By Tom Frantz
Here are three items that might be of interest to those whose health is affected by local air quality.
First, the air quality index (AQI) used by the local air district needs to be updated. They still use the old standard of 75 parts per billion (PPB) for ozone even though the Environmental Protection Agency (EPA) recognizes a more health protective standard of 70 PPB. This means that when residents check the air district Web-based “real time” RAAN system, the charts might indicate the air is relatively safe to breathe.
In contrast, residents would frequently reach the opposite conclusion if they checked the AirNow Web site hosted by the EPA. There were 28 days this summer when our Valley Air District claimed the ozone levels were only moderate while the EPA warned that they were unhealthy for major population groups such as young people, the elderly and the sick.
Second, most of the politicians on the Valley Air Board are clearly guided by angry White men who think any government regulation is an attack on individual freedom. These are the same idiots, by the way, who insist that the right to bear arms includes automatic weapons that can kill dozens of people in a couple of minutes. An indication of this situation was some revealing comments recorded in the minutes of the local Air Board meeting of June 15. Board Item #10 was to approve a contract for a survey regarding fireplace burning in the Valley. Steve Worthley, a Tulare County supervisor, was upset.
According to the minutes, “He [Steve Worthley] maintained the District’s survey should stay away from mentioning a total ban on wood burning devices, saying the Board has always made it a priority to protect the local economy as well as the rights of Valley residents. He added it is not a good idea for the government to set rules that people will disobey.”
In contrast, Oliver Baines, an African-American who represents low-income people of color as a City Council member for the heavily polluted westside of Fresno, said, according to the minutes, “He does not agree that the survey should not ask certain questions. He said the Board has publicly discussed and considered a ban on wood burning due to the serious threat that this air basin is under with its air quality standards. He said we should not be afraid to ask the question as the public needs to know what the Board is talking about. He said it could serve as a catalyst to help the public become aware of the sense of gravity of the situation in the Valley and the subsequent considerations.”
In the end, Worthley got his way. An ad hoc committee was formed to review the survey questions. Worthley was placed on the committee and Baines was not.
Third, Valley breathers could soon have some rules actually mandating controls on pollution from dirty agricultural equipment. Almond harvesters are one current item under consideration. The California Air Resources Board is proposing regulations that might include an eventual termination of voluntary, incentive-based programs and a mandate for purchase of only the lower dust emitting type of almond harvesters. Farmer representatives at a recent Air District workshop (Sept. 26) went ballistic at just the mention of any mandatory agricultural program.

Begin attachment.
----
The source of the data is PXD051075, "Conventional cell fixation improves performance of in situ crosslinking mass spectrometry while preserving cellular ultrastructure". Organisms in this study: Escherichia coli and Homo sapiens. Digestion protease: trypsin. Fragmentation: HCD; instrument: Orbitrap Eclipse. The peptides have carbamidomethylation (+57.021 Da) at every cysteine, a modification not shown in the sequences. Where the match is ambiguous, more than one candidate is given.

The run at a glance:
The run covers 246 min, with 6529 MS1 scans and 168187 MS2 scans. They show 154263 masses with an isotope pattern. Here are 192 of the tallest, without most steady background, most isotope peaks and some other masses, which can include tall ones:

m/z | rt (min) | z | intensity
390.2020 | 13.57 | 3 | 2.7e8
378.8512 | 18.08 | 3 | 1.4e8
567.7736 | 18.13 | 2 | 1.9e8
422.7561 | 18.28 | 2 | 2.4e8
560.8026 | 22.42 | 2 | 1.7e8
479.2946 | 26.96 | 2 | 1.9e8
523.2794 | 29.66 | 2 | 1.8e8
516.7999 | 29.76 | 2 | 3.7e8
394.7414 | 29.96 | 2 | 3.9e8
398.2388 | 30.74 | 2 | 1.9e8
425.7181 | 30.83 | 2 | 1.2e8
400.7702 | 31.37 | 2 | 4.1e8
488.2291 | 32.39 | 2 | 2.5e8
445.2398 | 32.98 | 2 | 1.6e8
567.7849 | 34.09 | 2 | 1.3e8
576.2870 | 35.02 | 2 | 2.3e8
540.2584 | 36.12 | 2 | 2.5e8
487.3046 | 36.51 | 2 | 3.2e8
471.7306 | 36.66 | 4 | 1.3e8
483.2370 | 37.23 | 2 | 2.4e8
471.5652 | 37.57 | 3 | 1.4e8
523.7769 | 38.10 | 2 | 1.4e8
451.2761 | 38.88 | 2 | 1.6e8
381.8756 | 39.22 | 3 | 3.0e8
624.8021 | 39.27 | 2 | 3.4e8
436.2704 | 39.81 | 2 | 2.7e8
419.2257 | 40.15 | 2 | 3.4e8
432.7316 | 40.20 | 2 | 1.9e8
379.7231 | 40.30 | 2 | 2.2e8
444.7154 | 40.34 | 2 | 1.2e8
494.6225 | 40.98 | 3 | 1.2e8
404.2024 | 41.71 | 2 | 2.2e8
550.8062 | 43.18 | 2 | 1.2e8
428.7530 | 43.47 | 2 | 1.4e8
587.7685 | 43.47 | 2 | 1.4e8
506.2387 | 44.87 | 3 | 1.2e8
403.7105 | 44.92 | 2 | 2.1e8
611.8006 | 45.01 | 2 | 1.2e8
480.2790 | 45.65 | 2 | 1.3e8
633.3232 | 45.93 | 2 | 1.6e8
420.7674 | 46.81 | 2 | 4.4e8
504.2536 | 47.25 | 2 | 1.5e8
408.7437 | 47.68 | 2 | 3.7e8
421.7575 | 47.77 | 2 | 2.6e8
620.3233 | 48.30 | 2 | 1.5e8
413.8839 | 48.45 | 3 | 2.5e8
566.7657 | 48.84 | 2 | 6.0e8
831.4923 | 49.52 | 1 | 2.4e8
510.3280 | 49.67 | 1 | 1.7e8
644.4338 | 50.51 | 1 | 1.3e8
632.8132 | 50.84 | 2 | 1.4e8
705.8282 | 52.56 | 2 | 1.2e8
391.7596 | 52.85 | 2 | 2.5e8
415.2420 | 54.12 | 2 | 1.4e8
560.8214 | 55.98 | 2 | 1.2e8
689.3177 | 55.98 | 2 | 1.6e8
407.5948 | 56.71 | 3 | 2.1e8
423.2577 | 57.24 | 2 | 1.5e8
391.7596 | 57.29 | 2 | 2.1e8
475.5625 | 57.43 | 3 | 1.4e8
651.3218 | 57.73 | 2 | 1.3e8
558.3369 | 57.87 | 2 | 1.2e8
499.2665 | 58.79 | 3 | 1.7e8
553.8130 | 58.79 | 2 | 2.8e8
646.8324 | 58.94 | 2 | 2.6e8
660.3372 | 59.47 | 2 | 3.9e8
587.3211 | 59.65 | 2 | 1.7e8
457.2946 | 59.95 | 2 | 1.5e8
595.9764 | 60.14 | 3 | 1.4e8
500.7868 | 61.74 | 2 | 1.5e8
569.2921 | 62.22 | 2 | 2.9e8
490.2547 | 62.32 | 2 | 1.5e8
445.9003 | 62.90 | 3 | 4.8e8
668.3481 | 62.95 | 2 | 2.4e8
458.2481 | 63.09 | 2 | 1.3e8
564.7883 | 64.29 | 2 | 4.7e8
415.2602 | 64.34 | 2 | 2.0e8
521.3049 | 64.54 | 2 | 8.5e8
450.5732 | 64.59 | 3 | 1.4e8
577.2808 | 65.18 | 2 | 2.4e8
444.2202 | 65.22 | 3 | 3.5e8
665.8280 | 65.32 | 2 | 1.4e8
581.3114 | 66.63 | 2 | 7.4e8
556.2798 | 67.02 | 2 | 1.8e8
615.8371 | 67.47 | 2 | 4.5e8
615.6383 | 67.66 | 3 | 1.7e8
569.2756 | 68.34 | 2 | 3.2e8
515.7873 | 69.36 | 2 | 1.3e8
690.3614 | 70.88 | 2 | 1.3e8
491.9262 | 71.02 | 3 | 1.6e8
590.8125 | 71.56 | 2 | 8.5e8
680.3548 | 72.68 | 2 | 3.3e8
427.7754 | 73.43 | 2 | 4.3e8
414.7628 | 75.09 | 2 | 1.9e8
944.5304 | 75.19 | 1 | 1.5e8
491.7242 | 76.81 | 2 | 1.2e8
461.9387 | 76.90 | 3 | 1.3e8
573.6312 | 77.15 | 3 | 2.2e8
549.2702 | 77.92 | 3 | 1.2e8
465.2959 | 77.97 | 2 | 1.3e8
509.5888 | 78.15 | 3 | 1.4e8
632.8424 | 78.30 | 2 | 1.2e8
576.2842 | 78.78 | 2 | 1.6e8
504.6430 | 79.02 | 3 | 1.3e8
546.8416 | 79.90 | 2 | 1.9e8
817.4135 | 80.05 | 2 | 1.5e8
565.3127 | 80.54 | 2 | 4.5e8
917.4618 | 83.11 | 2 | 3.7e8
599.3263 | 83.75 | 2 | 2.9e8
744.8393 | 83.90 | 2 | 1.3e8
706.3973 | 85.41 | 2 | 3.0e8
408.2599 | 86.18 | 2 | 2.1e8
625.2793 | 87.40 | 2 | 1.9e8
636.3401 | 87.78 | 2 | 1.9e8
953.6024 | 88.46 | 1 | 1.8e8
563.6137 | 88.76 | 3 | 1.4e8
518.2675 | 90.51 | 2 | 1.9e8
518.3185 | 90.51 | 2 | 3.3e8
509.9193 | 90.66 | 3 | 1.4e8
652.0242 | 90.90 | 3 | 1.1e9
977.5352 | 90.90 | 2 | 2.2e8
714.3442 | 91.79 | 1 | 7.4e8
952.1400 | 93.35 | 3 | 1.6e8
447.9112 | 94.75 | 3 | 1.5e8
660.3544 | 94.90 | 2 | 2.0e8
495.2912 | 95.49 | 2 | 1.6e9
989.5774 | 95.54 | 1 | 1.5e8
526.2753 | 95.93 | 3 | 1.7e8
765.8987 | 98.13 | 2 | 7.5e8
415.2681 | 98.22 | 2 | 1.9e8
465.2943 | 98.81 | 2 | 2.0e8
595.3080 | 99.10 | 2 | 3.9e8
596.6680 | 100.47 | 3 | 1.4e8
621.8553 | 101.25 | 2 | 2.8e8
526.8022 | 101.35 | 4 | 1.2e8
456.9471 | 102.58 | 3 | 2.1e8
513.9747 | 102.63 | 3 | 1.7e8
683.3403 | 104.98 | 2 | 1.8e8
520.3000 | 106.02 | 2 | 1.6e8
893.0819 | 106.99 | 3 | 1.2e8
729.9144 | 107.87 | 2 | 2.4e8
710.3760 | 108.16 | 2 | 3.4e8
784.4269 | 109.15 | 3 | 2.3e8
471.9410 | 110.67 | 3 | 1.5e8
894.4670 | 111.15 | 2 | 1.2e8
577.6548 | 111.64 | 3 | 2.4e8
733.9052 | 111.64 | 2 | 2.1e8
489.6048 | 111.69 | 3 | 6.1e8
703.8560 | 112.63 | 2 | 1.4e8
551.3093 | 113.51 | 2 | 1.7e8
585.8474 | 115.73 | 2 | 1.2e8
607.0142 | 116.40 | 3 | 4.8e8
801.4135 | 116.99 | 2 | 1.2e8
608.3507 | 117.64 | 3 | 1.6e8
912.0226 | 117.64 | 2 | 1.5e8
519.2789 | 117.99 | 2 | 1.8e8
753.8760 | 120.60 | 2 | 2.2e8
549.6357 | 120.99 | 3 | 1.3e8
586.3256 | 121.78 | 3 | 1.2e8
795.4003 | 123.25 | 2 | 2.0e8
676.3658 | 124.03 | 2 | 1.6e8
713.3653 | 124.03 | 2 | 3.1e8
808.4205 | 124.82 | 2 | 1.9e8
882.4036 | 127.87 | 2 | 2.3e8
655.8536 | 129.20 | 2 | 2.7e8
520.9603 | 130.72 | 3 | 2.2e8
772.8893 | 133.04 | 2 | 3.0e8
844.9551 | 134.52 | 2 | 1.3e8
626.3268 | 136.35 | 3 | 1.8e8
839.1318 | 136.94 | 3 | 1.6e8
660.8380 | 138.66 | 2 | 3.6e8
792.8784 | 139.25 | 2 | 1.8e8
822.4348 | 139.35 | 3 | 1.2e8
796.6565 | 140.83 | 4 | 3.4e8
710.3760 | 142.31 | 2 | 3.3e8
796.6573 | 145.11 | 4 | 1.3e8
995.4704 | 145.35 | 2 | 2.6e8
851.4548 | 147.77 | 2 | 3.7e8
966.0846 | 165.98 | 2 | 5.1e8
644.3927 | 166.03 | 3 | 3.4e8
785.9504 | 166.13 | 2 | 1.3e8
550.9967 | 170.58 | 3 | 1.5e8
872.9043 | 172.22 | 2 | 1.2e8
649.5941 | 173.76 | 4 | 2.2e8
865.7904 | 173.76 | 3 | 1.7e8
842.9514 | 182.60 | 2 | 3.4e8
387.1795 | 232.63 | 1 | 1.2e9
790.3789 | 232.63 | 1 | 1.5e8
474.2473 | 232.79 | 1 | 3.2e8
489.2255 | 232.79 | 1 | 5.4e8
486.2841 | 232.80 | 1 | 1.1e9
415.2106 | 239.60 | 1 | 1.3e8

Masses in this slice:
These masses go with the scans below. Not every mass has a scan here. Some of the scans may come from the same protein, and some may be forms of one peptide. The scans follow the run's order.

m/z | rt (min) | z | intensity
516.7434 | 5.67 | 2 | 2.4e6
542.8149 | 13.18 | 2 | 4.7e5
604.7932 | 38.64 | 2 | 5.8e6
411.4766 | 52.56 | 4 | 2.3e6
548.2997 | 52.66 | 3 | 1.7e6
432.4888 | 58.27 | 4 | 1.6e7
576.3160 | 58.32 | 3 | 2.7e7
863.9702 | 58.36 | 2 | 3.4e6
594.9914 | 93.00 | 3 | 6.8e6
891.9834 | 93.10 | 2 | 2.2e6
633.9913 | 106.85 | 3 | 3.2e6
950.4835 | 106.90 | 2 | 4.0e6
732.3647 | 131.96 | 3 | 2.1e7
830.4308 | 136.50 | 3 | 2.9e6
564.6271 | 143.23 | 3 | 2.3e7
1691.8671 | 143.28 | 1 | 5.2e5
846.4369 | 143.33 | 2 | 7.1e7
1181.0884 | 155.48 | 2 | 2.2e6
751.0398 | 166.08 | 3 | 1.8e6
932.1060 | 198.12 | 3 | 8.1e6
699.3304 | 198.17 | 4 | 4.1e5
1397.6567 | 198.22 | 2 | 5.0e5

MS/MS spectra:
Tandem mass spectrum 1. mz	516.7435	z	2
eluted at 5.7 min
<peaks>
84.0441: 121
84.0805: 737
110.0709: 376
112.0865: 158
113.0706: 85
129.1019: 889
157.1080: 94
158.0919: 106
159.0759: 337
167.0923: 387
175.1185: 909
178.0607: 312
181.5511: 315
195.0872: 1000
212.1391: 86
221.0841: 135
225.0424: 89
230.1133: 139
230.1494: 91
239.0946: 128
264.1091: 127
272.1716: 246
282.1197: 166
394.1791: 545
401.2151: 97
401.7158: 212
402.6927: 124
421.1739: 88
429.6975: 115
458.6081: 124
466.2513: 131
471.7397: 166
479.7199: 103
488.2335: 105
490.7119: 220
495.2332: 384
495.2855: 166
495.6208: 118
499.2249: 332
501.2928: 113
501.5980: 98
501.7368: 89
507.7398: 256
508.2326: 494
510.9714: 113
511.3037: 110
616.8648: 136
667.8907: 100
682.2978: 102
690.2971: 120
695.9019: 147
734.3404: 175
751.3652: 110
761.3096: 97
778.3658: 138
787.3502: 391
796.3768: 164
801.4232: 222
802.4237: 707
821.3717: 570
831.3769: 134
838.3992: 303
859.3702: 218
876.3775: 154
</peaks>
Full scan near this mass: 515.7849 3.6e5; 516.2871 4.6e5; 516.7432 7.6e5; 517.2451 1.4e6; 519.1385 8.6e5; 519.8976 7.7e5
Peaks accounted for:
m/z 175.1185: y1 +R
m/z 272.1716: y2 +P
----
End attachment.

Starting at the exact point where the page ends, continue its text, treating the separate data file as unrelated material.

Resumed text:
Unfortunately, these White angry farm guys are willing to accept restrictions only if they are voluntary and heavily incentivized. They immediately began to insist that there is not enough science to prove the dust from almond harvesting is harmful to public health. The Air District has played along by saying, without evidence, that the almond harvest dust may bother a few people in isolated areas but it is not preventing the Valley from reaching the federal health standards because the monitors are placed in urban areas. This is Orwellian nonsense at its finest.
Related to the above, Valley residents just went through another horrible almond harvest season of breathing dust filled air. The summer season from May through July averaged 17.2 micrograms of fine particulate matter (PM2.5) and 51.2 micrograms of the coarser particulates (PM10). The almond harvest season, from the first week of August through the second week of October, averaged 20.7 micrograms of PM2.5 and 87.0 micrograms of PM10.
The only conclusion is that the almond harvest was at least partly responsible for a 20% rise in PM2.5 levels and a 70% rise in PM10. It is difficult to argue that controls on these agricultural-related dust emissions should not include mandates, but that is exactly what these angry White men are doing while the majority suffer the consequences.
Longtime clean air advocate Tom Frantz is a retired math teacher and Kern County almond farmer. A founding member of the Central Valley Air Quality Coalition (CVAQ), he serves on its steering committee and as president of the Association of Irritated Residents. The CVAQ is a partnership of more than 70 community, medical, public health, environmental and environmental justice organizations representing thousands of residents in the San Joaquin Valley unified in their commitment to improving the health of Californians. For more information, visit www. calcleanair.org.